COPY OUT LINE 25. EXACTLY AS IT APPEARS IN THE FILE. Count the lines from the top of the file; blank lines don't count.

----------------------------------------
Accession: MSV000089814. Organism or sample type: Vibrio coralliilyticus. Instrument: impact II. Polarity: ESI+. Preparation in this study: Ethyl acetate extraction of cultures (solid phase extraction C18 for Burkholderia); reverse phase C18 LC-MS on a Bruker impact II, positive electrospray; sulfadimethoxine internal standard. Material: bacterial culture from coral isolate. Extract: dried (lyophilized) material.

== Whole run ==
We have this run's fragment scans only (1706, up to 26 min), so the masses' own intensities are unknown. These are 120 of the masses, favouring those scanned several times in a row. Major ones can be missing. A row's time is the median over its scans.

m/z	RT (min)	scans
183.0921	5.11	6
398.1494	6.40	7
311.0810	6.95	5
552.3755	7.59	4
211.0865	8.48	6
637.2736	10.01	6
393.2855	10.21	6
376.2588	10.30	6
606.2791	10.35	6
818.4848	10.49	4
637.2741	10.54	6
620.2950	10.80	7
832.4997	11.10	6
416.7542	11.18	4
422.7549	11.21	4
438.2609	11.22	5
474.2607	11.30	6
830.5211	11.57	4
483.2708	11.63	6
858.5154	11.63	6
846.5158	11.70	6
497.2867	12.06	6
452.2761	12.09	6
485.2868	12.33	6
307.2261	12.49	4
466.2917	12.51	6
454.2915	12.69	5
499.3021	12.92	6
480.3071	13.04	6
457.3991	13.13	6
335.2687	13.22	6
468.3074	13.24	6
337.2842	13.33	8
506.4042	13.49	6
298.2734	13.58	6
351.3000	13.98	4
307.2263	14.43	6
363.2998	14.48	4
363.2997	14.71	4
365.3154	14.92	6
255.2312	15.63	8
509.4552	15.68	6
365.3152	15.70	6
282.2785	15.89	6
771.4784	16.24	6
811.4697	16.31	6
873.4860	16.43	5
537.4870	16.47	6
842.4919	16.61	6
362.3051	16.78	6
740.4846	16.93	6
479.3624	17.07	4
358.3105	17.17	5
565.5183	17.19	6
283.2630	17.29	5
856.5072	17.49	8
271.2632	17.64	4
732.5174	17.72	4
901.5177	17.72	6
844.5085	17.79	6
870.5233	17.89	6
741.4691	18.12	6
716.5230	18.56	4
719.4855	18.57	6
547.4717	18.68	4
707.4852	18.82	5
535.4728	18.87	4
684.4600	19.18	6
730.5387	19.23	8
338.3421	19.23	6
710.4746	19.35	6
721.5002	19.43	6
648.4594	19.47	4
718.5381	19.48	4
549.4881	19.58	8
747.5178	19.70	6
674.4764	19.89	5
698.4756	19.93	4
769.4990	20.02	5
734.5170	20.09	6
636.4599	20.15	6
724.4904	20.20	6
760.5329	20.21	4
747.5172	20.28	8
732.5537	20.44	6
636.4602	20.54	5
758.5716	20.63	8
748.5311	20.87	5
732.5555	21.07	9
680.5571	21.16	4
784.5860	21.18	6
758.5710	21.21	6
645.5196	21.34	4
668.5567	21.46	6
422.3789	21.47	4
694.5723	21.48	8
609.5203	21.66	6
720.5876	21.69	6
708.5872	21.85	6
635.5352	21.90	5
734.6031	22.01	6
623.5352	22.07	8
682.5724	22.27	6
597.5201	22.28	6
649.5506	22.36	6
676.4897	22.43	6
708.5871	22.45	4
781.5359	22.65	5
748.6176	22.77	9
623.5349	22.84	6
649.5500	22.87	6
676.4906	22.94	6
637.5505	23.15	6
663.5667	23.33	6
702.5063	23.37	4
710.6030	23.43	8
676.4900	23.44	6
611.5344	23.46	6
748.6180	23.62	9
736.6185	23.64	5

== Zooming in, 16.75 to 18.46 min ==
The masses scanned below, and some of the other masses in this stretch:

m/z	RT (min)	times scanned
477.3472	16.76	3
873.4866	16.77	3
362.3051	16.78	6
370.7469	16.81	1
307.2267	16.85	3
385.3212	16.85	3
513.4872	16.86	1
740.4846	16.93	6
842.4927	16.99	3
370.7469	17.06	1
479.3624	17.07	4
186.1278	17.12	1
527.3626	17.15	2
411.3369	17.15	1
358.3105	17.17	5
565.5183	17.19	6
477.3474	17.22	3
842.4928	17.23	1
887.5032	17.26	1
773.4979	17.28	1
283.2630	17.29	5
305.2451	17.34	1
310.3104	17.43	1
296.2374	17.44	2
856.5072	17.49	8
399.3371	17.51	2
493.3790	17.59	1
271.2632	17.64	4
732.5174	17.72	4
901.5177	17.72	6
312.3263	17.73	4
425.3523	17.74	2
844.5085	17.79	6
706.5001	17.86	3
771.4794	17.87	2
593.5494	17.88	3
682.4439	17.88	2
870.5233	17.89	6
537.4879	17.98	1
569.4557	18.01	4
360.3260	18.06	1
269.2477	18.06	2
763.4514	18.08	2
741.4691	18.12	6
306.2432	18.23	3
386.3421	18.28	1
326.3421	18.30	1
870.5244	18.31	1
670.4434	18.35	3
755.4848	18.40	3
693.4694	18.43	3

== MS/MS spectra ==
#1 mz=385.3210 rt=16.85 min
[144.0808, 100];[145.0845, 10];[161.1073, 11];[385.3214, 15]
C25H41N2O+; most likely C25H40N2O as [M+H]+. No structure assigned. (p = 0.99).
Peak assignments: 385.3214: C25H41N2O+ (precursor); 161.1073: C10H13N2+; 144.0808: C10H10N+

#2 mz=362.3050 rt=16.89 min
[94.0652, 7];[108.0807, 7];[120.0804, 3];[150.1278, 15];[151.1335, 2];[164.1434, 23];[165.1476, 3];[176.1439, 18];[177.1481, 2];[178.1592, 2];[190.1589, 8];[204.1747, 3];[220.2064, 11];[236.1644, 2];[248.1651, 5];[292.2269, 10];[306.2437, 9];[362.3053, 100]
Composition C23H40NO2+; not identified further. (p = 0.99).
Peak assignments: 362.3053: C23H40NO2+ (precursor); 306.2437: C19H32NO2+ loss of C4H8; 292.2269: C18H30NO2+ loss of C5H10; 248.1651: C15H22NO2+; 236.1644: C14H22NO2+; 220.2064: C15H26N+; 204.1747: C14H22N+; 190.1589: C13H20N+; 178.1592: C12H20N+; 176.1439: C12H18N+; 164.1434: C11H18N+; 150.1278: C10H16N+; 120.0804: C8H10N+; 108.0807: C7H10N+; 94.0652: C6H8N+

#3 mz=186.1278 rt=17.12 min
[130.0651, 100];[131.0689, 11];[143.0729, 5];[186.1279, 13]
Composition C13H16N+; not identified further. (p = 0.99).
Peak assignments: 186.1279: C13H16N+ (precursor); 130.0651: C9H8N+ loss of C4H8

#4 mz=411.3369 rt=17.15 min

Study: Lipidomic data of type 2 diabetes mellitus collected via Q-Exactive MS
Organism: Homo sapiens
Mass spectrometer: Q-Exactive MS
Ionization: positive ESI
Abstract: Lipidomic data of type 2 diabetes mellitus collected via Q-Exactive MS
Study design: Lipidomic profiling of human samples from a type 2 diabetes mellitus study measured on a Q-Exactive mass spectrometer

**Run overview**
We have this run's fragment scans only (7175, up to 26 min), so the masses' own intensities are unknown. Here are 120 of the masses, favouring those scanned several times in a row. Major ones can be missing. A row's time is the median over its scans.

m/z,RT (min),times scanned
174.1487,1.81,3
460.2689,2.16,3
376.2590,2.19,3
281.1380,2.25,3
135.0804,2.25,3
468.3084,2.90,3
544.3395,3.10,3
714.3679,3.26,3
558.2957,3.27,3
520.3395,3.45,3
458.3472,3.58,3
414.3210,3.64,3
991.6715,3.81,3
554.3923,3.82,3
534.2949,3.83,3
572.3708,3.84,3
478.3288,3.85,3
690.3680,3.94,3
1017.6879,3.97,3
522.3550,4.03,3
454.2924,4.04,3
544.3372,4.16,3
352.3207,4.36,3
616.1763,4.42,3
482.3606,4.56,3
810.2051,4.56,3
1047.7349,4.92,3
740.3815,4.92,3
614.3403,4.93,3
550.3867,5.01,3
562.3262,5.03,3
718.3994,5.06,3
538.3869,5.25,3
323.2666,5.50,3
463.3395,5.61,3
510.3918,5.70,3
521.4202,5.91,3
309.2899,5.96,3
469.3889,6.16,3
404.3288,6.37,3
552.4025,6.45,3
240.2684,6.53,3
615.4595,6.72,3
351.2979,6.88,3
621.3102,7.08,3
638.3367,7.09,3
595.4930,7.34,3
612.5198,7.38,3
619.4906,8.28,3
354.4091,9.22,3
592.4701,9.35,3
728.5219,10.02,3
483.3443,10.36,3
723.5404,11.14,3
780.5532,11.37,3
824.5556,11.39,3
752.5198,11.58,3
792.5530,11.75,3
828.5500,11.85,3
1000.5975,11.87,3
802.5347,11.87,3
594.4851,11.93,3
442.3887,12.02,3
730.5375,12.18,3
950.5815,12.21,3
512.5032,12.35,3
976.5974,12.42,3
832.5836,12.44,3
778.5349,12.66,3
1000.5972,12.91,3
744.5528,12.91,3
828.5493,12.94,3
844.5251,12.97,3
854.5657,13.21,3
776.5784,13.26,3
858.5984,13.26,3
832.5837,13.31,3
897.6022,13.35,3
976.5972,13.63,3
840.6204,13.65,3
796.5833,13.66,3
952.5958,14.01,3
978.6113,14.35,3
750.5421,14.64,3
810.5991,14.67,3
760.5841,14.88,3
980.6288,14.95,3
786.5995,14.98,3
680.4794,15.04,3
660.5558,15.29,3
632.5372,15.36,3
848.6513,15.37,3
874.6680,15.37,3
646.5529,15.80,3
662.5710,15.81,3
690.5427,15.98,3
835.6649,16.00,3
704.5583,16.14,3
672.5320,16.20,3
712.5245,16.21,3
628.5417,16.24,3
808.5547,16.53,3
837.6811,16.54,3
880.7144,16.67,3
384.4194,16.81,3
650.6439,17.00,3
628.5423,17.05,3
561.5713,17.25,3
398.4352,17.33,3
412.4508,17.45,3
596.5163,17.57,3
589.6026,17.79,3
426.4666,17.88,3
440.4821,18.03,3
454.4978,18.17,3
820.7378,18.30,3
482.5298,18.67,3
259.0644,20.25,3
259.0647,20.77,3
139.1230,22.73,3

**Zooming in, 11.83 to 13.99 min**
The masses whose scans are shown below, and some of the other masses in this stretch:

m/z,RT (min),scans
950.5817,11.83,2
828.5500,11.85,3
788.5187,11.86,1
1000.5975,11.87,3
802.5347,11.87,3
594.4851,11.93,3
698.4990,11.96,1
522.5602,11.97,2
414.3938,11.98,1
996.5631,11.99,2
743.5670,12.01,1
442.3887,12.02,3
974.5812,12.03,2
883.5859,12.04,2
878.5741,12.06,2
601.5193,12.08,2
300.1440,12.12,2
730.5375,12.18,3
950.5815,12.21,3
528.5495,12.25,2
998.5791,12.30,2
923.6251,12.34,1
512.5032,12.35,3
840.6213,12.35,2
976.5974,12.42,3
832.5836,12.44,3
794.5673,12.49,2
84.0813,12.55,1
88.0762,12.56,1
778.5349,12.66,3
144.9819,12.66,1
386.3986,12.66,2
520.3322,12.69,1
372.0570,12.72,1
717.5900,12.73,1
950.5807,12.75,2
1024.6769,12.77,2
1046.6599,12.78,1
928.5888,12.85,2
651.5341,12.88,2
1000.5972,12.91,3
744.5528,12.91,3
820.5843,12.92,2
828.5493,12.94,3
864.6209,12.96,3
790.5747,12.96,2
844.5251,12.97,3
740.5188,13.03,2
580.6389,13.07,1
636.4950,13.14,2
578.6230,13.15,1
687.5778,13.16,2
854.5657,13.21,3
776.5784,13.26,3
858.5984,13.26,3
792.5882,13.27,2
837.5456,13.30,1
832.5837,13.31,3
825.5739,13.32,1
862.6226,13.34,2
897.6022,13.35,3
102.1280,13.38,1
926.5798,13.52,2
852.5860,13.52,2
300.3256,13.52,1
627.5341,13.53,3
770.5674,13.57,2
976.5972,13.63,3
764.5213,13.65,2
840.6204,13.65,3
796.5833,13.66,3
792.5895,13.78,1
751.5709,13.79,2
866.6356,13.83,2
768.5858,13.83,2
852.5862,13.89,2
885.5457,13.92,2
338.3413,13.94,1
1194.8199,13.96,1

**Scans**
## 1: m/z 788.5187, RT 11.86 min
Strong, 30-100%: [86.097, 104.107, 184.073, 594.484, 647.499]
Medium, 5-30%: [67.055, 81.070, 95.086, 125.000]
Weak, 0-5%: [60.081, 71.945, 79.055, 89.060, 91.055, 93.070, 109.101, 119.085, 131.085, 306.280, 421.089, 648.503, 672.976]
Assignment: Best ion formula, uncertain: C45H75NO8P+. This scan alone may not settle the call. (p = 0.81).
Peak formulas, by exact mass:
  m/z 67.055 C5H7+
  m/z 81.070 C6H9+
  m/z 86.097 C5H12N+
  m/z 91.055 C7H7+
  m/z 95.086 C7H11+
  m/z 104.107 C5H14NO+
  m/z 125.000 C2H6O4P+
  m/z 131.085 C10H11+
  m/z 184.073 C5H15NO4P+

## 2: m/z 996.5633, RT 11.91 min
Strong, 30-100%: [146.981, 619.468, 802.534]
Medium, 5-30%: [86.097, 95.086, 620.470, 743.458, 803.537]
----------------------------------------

846.5158	11.70	6